New Caledonia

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Latest updates: The Health tab was updated - travel health notices (Public Health Agency of Canada)


Risk level(s)

Risk level(s)

New Caledonia - Exercise normal security precautions

There is no nationwide advisory in effect for New Caledonia. Exercise normal security precautions.

Travel Health Notice - Zika virus

The Public Health Agency of Canada has issued a Travel Health Notice for the Global Update: Zika virus infection recommending that Canadians practice special health precautions while travelling in affected countries. Pregnant women and those considering becoming pregnant should avoid travel to . See Health for more information.

Safety and security

Safety and security

Canadians are encouraged to register with the Australian Consulate General in Nouméa in order to receive the latest information on situations or events that could affect their safety.

Crime

Petty crime is prevalent. Ensure that your personal belongings, passports and other travel documents are secure at all times.

Demonstrations

Demonstrations occur and have the potential to suddenly turn violent. Roadblocks and marches may occur on main roads at any time and with little or no notice. Avoid all demonstrations and large gatherings, follow the advice of local authorities and monitor local media.

Transportation

All main roads on Grande Terre are paved.

Buses connect all major towns and villages. There is a ferry service between Noumea and other islands.

 

Entry/exit requirements

Entry/exit requirements

It is the sole prerogative of every country or territory to determine who is allowed to enter or exit. Canadian consular officials cannot intervene on your behalf if you do not meet entry or exit requirements. The following information has been obtained from the French authorities and is subject to change at any time. The country- or territory-specific entry/exit requirements are provided on this page for information purposes only. While every effort is made to provide accurate information, information contained here is provided on an "as is" basis without warranty of any kind, express or implied. The Government of Canada assumes no responsibility, and shall not be liable for any damages in connection to the information provided. It is your responsibility to check with one of the Consulates General of France for up-to-date information.

Official (special and diplomatic) passport holders must consult the Official Travel page, as they may be subject to different entry requirements.

Passport

Canadians must present a passport to visit New Caledonia, which must be valid for at least three months beyond the date of expected departure from that country. Prior to travelling, ask your transportation company about its requirements related to passport validity, which may be more stringent than the country's entry rules.

Customs officials may ask you to show them a return ticket or a connecting flight.

Temporary passport holders may be subject to different entry requirements. Check with diplomatic representatives for up-to-date information.

Visas

Tourist visa: Not required for stays up to 90 days
Long-stay or residency visa: Required for stays more than 90 days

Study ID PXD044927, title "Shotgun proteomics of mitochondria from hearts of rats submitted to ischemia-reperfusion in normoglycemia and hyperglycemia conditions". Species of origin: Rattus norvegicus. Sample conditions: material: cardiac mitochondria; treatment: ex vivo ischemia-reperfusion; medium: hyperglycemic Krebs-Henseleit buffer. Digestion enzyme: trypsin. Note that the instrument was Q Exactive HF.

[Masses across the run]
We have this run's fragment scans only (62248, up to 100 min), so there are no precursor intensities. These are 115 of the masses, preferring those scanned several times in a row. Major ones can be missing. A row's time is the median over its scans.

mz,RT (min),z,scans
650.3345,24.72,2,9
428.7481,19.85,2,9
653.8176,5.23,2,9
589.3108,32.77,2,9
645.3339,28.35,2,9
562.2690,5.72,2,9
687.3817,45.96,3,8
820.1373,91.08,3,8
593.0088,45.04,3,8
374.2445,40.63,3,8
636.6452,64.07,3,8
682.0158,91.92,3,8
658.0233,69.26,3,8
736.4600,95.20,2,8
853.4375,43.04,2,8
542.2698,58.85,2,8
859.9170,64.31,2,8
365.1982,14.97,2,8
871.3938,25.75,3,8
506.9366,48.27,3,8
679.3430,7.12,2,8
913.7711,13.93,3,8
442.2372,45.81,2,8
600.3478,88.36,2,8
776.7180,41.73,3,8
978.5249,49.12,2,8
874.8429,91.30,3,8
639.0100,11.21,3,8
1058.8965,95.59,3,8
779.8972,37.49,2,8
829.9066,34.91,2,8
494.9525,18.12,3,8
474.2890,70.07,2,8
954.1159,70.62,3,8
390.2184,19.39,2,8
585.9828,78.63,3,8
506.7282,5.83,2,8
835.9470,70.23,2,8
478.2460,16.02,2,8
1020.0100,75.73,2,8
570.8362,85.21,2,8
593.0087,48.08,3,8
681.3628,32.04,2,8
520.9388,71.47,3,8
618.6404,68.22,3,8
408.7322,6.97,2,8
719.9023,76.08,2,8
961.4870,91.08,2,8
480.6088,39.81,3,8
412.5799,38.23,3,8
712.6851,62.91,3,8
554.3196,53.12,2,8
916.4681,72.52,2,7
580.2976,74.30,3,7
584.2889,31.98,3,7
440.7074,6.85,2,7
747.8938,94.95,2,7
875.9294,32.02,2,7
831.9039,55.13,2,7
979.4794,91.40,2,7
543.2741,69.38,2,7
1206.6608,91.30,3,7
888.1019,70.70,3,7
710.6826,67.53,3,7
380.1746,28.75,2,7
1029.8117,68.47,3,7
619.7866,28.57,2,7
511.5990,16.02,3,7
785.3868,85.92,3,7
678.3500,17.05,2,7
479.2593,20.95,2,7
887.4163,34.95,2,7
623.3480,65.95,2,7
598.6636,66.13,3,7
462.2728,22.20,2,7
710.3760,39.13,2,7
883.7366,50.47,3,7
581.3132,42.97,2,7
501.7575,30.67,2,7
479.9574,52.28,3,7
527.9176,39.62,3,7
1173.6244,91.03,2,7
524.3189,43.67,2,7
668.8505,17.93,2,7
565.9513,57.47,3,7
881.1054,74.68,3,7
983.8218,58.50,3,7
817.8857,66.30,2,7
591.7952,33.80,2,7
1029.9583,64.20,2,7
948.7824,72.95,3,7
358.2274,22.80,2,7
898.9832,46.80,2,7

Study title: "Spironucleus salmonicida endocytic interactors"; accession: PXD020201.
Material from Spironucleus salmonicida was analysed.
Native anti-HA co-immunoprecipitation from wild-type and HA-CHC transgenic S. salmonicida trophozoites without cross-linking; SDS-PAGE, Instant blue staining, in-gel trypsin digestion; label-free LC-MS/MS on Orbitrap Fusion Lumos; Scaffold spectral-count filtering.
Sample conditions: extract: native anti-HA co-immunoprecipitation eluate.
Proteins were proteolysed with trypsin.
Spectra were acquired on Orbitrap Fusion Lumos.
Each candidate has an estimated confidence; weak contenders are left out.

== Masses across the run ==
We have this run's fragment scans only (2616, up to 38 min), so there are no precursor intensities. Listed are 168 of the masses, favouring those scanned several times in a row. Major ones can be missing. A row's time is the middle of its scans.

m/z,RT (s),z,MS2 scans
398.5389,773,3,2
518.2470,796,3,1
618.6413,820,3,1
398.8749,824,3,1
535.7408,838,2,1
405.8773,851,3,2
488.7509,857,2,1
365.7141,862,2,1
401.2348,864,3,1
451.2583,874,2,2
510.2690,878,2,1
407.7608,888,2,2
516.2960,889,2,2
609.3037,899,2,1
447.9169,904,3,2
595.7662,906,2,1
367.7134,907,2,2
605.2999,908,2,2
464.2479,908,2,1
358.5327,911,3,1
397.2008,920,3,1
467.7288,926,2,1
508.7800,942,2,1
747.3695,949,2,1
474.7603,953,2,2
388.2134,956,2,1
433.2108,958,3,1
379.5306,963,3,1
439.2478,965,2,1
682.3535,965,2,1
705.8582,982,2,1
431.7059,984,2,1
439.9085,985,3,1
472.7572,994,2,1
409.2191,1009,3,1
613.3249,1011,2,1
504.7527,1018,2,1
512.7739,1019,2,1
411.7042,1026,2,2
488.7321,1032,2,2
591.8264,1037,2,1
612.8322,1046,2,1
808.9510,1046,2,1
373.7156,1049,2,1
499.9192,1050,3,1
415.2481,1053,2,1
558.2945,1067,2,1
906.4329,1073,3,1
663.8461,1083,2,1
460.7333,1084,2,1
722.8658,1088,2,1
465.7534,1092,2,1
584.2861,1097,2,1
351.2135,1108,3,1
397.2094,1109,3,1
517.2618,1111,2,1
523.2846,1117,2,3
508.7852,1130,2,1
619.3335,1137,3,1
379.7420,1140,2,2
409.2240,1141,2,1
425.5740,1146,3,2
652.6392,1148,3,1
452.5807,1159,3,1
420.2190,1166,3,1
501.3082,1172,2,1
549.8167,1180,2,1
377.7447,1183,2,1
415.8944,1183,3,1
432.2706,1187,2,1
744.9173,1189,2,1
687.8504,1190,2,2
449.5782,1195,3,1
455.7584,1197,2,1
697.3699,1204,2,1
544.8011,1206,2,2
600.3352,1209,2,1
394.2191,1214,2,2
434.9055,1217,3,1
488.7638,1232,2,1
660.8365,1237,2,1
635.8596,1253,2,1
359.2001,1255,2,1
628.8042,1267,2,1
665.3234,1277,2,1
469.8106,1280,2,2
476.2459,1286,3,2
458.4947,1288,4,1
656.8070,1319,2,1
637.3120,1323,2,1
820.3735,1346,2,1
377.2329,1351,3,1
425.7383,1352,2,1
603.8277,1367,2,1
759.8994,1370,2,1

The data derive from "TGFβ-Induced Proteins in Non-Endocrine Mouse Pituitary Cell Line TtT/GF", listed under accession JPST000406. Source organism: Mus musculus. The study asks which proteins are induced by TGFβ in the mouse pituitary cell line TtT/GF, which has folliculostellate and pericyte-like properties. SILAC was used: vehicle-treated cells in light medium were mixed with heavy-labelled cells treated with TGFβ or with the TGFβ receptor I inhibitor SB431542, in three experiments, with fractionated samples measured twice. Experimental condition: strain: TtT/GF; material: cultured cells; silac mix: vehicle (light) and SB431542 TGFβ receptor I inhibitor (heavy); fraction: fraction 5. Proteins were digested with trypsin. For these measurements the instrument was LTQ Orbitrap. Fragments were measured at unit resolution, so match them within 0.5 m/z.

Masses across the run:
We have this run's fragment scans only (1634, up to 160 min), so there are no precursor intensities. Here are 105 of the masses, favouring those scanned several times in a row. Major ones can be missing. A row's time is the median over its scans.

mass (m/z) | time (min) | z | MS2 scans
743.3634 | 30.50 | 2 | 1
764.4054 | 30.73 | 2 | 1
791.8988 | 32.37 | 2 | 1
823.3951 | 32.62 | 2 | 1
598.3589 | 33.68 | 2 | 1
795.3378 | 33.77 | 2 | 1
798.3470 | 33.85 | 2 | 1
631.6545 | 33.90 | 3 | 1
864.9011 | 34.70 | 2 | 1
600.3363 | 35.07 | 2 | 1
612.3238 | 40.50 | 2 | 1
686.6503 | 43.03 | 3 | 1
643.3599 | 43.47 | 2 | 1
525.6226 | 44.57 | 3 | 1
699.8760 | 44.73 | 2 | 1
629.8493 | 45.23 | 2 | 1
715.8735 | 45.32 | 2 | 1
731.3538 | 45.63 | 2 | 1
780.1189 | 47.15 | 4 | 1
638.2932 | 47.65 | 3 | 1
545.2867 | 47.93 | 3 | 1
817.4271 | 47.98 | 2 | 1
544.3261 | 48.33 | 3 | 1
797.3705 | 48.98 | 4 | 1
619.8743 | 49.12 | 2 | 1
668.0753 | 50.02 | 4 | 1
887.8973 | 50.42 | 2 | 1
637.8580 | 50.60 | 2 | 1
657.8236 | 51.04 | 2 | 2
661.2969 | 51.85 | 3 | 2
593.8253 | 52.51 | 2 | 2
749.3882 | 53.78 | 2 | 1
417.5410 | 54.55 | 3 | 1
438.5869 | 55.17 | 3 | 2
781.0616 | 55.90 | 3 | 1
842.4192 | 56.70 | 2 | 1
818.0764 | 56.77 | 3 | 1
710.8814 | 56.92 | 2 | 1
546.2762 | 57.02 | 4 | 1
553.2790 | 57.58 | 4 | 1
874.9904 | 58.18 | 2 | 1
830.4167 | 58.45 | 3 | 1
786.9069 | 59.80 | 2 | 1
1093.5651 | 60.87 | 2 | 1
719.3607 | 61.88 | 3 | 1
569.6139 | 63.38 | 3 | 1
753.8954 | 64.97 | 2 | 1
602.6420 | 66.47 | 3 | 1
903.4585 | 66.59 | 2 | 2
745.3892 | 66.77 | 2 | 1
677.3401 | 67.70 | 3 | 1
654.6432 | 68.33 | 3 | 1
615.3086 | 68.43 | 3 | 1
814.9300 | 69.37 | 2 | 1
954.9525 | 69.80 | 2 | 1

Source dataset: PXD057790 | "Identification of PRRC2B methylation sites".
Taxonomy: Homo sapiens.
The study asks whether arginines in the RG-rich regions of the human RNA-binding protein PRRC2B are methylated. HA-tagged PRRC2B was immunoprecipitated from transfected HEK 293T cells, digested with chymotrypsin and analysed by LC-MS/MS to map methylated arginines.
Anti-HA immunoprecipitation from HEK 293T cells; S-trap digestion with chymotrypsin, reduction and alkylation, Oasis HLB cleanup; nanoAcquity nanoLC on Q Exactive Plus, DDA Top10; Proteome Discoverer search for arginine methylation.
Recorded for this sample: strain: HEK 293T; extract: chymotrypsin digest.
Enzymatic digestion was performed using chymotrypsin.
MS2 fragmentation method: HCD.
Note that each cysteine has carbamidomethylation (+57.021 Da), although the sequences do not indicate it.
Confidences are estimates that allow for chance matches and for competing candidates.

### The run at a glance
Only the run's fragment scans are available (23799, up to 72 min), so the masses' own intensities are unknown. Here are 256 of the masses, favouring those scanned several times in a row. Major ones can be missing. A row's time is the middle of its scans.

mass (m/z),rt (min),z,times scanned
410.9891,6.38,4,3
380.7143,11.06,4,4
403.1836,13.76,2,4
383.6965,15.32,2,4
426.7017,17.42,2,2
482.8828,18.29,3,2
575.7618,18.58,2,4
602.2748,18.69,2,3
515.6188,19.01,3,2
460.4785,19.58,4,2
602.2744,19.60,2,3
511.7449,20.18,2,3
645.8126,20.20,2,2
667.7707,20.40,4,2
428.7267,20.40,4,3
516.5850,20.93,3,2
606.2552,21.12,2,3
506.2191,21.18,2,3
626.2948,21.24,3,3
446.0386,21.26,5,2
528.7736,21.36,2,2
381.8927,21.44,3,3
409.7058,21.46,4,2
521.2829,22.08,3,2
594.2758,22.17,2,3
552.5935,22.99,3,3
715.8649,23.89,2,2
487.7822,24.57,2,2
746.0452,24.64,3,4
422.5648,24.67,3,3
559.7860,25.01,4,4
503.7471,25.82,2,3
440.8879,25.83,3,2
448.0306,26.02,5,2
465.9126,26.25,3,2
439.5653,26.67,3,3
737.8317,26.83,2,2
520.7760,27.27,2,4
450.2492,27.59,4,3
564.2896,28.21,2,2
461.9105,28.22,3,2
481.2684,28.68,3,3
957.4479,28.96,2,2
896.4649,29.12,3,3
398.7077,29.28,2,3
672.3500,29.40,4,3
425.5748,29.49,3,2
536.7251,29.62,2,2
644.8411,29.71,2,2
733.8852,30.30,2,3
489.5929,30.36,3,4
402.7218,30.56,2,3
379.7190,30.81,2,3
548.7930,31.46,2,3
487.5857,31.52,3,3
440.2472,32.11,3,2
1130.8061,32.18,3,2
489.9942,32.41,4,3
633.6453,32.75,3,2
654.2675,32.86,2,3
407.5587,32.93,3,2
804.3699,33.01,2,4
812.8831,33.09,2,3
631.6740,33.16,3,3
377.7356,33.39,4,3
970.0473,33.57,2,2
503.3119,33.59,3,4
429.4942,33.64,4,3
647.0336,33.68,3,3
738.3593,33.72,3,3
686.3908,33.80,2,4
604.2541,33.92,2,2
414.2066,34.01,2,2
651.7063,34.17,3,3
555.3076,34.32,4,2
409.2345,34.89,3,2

Professional visa: Required
Student visa: Required

Children and travel

Children need special documentation to visit certain countries. See Children for more information.

Yellow fever

See Health to obtain information on this country’s vaccination requirements.

Health

Health

Related Travel Health Notices
Consult a health care provider or visit a travel health clinic preferably six weeks before you travel.
Vaccines

Routine Vaccines

Be sure that your routine vaccines are up-to-date regardless of your travel destination.

Vaccines to Consider

You may be at risk for these vaccine-preventable diseases while travelling in this country. Talk to your travel health provider about which ones are right for you.

Hepatitis A

Hepatitis A is a disease of the liver spread through contaminated food and water or contact with an infected person. All those travelling to regions with a risk of hepatitis A infection should get vaccinated.

Hepatitis B

Hepatitis B is a disease of the liver spread through blood or other bodily fluids. Travellers who may be exposed (e.g., through sexual contact, medical treatment, sharing needles, tattooing, acupuncture or occupational exposure) should get vaccinated.

Influenza

Seasonal influenza occurs worldwide. The flu season usually runs from November to April in the northern hemisphere, between April and October in the southern hemisphere and year round in the tropics. Influenza (flu) is caused by a virus spread from person to person when they cough or sneeze or by touching objects and surfaces that have been contaminated with the virus. Get the flu shot.

Measles

Measles is a highly contagious viral disease and is common in most parts of the world. Be sure your measles vaccination is up-to-date regardless of your travel destination.

Yellow Fever Vaccination

Yellow fever is a disease caused by a flavivirus from the bite of an infected mosquito.

Travellers get vaccinated either because it is required to enter a country or because it is recommended for their protection.

* It is important to note that country entry requirements may not reflect your risk of yellow fever at your destination. It is recommended that you contact the nearest diplomatic or consular office of the destination(s) you will be visiting to verify any additional entry requirements.
Risk
  • There is no risk of yellow fever in this country .
Country Entry Requirement*
  • Proof of vaccination is required if you are coming from or have transited through an airport of a country where yellow fever occurs.
Recommendation
  • Vaccination is not recommended.
  • Discuss travel plans, activities, and destinations with a health care provider.
Food/Water

Food and Water-borne Diseases

Travellers to any destination in the world can develop travellers' diarrhea from consuming contaminated water or food.

In some areas in the Oceanic Pacific Islands, food and water can also carry diseases like hepatitis A. Practise safe food and water precautions while travelling in the Oceanic Pacific Islands. Remember: Boil it, cook it, peel it, or leave it!